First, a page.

In April, the breakwater components at one of the bridge’s artificial islands were found to be disconnected from the main structure. Several veteran engineers said that they offered no protection at high tide as they are underwater.
But the bridge authority and the Hong Kong government said the design had a scientific basis and they have confidence.
Falsified tests and hacking
It emerged last year that falsified concrete compression tests had been submitted by engineers. Technicians used high-strength concrete cubes to falsify the tests in order to replace the original results.
The Independent Commission Against Corruption charged 19 former laboratory staff at Jacobs China Limited, a contractor of the Civil Engineering and Development Department, for their alleged roles in the scandal. A former site laboratory technician was jailed for eight months last December and two other technicians were jailed for 22 and 32 months in July.
Last March, a computer at the bridge project was hacked, though the government only admitted the incident occurred following media reports two months later. The hackers locked files, demanded ransoms, and eventually deleted some files after the police were notified.
Complex procedures for drivers
A video produced by the Hong Kong government claimed the application process to use the bridge was “simple and convenient,” but the mechanism appeared to be more complicated.
For a Hong Kong private car driver to use the bridge, they must have permits from all three cities. The application to obtain Hong Kong and Macau permits may take 12 working days to complete – and insurance from Macau and Zhuhai is also required. They will also have to reserve parking spaces 12-hours before departure.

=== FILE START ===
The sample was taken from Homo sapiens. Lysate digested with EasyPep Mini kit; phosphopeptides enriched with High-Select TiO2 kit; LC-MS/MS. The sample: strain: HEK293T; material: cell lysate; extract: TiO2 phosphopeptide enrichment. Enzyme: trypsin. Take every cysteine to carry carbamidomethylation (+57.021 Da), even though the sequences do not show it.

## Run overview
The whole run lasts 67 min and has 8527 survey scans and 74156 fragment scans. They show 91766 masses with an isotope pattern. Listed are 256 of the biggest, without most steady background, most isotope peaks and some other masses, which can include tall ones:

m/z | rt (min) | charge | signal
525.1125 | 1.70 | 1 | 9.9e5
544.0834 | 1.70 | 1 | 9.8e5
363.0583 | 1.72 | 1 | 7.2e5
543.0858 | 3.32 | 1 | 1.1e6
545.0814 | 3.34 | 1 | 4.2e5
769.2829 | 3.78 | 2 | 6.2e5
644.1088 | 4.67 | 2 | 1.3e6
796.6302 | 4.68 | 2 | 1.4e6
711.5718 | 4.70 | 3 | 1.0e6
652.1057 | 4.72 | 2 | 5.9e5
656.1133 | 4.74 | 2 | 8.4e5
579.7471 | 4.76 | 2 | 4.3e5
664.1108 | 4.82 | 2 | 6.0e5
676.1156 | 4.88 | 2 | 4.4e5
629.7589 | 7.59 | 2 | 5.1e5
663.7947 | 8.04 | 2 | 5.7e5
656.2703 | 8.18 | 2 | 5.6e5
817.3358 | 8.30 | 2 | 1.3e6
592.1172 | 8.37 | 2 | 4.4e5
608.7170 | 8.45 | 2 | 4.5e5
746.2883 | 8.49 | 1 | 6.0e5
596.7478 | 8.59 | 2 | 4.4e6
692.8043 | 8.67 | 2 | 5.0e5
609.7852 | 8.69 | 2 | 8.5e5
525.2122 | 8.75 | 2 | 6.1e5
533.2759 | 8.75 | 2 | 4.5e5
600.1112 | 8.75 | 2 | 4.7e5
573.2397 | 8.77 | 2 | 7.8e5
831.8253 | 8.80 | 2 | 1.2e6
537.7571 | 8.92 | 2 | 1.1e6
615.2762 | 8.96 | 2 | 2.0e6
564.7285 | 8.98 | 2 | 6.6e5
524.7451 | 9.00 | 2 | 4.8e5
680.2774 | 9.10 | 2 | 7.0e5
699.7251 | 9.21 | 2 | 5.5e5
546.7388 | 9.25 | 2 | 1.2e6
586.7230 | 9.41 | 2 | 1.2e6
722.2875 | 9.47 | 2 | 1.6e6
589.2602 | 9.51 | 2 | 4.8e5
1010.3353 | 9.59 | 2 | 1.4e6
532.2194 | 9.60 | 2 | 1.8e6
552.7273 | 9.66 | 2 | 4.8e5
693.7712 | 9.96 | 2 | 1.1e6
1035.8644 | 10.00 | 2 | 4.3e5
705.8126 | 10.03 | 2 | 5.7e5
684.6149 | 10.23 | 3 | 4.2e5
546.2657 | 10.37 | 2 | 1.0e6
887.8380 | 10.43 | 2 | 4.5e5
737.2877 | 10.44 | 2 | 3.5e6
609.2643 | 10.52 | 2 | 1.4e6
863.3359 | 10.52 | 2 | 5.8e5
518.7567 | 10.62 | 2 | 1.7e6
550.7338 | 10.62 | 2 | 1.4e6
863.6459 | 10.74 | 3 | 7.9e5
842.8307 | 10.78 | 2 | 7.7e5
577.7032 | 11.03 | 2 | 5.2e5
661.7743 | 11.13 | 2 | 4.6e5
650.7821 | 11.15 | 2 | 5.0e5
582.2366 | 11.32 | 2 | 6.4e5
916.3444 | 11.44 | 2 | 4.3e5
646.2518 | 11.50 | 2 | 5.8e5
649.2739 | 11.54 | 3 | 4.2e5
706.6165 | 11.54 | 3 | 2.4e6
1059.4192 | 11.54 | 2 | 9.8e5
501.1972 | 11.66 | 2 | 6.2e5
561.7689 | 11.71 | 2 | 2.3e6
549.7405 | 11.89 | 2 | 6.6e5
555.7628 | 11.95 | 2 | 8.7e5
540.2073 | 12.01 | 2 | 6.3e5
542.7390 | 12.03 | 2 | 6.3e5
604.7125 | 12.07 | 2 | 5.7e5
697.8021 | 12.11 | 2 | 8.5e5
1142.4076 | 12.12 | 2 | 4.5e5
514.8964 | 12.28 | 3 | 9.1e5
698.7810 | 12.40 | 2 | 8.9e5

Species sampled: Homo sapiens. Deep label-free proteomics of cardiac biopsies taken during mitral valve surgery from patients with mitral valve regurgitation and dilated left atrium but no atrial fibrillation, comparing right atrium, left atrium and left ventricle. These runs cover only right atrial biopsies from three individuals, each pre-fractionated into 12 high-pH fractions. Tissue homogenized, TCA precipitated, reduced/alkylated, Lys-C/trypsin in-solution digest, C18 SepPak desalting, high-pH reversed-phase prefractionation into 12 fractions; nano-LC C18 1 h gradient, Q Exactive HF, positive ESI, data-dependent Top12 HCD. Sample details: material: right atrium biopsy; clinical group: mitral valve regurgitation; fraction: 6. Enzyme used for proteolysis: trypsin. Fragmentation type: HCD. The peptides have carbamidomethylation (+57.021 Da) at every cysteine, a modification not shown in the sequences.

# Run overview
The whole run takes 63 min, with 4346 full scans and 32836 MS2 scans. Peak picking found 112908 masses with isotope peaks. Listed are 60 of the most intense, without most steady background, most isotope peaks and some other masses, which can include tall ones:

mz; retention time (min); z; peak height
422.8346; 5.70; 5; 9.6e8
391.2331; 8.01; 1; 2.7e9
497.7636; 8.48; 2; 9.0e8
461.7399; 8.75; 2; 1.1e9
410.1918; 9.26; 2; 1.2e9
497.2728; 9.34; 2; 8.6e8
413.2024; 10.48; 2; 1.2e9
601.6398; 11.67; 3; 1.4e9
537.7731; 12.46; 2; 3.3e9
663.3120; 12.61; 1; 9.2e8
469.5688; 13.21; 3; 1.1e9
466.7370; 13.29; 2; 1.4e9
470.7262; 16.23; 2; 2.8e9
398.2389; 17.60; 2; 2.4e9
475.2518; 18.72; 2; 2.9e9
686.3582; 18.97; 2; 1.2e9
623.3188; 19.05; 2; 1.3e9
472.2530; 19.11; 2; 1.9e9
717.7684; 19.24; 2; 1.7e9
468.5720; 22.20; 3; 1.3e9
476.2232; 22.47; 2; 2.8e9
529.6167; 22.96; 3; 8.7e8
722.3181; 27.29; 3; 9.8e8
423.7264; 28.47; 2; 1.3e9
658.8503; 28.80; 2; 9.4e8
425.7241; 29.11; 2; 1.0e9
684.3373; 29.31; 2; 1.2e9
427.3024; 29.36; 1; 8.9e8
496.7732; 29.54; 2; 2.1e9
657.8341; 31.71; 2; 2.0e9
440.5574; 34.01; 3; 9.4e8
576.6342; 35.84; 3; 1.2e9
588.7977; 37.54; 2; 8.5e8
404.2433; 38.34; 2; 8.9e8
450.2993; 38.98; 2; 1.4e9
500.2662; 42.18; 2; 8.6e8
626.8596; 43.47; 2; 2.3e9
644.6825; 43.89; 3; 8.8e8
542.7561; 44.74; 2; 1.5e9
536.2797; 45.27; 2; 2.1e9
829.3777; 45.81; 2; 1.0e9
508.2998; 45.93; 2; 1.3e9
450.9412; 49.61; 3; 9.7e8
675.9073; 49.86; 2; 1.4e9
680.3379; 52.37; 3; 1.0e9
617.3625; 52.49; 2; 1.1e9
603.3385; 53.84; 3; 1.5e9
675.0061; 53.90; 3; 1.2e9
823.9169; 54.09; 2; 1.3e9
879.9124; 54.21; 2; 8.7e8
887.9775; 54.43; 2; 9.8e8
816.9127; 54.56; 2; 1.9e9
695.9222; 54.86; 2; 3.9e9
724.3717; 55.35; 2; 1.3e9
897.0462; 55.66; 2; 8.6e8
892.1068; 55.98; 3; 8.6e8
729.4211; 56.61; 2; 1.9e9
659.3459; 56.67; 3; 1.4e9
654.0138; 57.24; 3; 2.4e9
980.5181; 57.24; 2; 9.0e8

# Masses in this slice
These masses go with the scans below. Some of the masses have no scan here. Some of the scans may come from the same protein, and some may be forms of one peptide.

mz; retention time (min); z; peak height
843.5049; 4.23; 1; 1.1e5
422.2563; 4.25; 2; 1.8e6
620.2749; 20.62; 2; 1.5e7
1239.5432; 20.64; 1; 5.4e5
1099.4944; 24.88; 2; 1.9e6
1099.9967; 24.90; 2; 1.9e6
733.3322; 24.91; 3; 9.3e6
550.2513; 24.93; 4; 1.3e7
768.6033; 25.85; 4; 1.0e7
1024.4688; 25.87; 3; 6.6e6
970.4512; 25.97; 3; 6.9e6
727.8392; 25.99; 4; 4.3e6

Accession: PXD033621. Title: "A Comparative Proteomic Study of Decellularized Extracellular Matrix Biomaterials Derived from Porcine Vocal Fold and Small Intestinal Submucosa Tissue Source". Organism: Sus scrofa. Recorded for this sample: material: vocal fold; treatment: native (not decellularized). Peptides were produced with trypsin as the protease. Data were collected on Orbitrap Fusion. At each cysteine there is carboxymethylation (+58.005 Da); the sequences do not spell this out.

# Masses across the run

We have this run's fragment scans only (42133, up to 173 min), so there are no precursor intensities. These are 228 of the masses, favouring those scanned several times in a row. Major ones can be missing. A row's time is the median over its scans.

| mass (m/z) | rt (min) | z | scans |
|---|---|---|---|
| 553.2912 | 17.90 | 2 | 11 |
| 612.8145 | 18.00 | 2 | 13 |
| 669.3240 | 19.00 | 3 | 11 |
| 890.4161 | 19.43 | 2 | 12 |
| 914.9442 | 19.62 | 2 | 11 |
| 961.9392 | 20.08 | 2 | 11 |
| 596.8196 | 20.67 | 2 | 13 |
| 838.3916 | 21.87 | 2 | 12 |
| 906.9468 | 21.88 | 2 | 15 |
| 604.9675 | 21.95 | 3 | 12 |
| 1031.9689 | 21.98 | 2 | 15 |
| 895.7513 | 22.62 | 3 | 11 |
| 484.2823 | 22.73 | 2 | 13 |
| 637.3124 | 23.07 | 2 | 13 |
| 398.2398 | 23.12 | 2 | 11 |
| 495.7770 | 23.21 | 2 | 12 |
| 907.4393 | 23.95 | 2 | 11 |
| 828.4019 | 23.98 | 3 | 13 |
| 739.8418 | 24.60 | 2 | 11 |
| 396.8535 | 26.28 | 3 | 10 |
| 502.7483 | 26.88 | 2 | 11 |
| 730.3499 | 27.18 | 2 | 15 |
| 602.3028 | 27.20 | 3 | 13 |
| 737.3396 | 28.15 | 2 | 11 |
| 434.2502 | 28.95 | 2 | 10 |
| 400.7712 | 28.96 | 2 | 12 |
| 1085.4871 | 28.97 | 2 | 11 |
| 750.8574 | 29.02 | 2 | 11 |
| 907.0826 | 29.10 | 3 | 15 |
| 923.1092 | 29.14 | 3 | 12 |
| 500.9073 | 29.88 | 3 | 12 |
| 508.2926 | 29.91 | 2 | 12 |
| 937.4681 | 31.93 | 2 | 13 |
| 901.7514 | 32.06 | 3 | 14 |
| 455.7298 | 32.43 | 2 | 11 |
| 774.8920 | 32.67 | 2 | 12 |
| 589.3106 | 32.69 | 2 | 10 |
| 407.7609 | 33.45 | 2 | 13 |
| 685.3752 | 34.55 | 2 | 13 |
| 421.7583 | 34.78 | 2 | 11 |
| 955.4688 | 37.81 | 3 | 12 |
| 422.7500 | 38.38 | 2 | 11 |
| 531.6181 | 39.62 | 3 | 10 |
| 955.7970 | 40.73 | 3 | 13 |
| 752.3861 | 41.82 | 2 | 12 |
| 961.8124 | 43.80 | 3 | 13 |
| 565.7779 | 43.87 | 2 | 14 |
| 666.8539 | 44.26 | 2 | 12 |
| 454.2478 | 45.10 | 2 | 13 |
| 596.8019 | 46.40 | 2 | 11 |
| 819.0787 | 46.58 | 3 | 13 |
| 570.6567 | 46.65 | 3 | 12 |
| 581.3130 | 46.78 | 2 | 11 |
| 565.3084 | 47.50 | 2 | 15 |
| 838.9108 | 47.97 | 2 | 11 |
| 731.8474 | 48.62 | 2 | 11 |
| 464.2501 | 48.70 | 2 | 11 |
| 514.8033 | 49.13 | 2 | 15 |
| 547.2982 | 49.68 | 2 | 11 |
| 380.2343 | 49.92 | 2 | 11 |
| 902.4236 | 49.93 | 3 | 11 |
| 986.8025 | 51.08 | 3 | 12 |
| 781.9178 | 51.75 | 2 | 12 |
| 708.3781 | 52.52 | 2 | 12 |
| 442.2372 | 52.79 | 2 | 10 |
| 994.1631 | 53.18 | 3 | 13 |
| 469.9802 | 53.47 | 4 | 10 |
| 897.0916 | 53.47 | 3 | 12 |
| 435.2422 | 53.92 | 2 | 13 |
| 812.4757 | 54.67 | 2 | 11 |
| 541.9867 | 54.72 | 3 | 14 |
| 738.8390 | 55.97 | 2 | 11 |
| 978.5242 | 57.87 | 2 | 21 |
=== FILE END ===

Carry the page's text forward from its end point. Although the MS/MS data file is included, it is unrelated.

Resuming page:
Limited car quota
A limit of 10,000 private cars from Hong Kong are allowed to use the bridge. Applications are open to local, recognised high-tech enterprises or firms who have submitted total tax payments of at least RMB100,000 (HK$115,395) in Guangdong over the past three years.
It is also open to Hong Kong residents who have made accumulative charitable donations of more than RMB5 million (HK$5.77 million) in Guangdong province, or Hongkongers who are members of the National People’s Congress and the Chinese People’s Political Consultative Conference at national, provincial, prefecture and county levels of Guangdong province.
According to a report in July, a permit to use the bridge was sold at a market price of RMB500,000 (HK$576,975).
It will take a shuttle bus around 40 minutes to travel between Hong Kong and Zhuhai at HK$80 per ride. But since the shuttle bus will stop at the Hong Kong port, passengers will have to transfer to an airport bus if they wish to go into the city, which may take another hour and cost an additional HK$40.
In comparison, a direct ferry between Jiuzhou Port in Zhuhai and Sheung Wan/Tsim Sha Tsui in Hong Kong takes 70 minutes and cost HK$220.
The shuttle buses, however, will be more frequent – running every five minutes during peak hours and up to every 30 minutes at night. Ferries usually depart every one to two hours.
Before construction started, the expected time for the bridge to break even stood at 36.5 years.
However, because of budget overruns, a decrease in traffic predictions and the limits on use, mainland scholar Zheng Tianxiang of the Sun Yat-sen University has said that it may take more than 72 years to break even.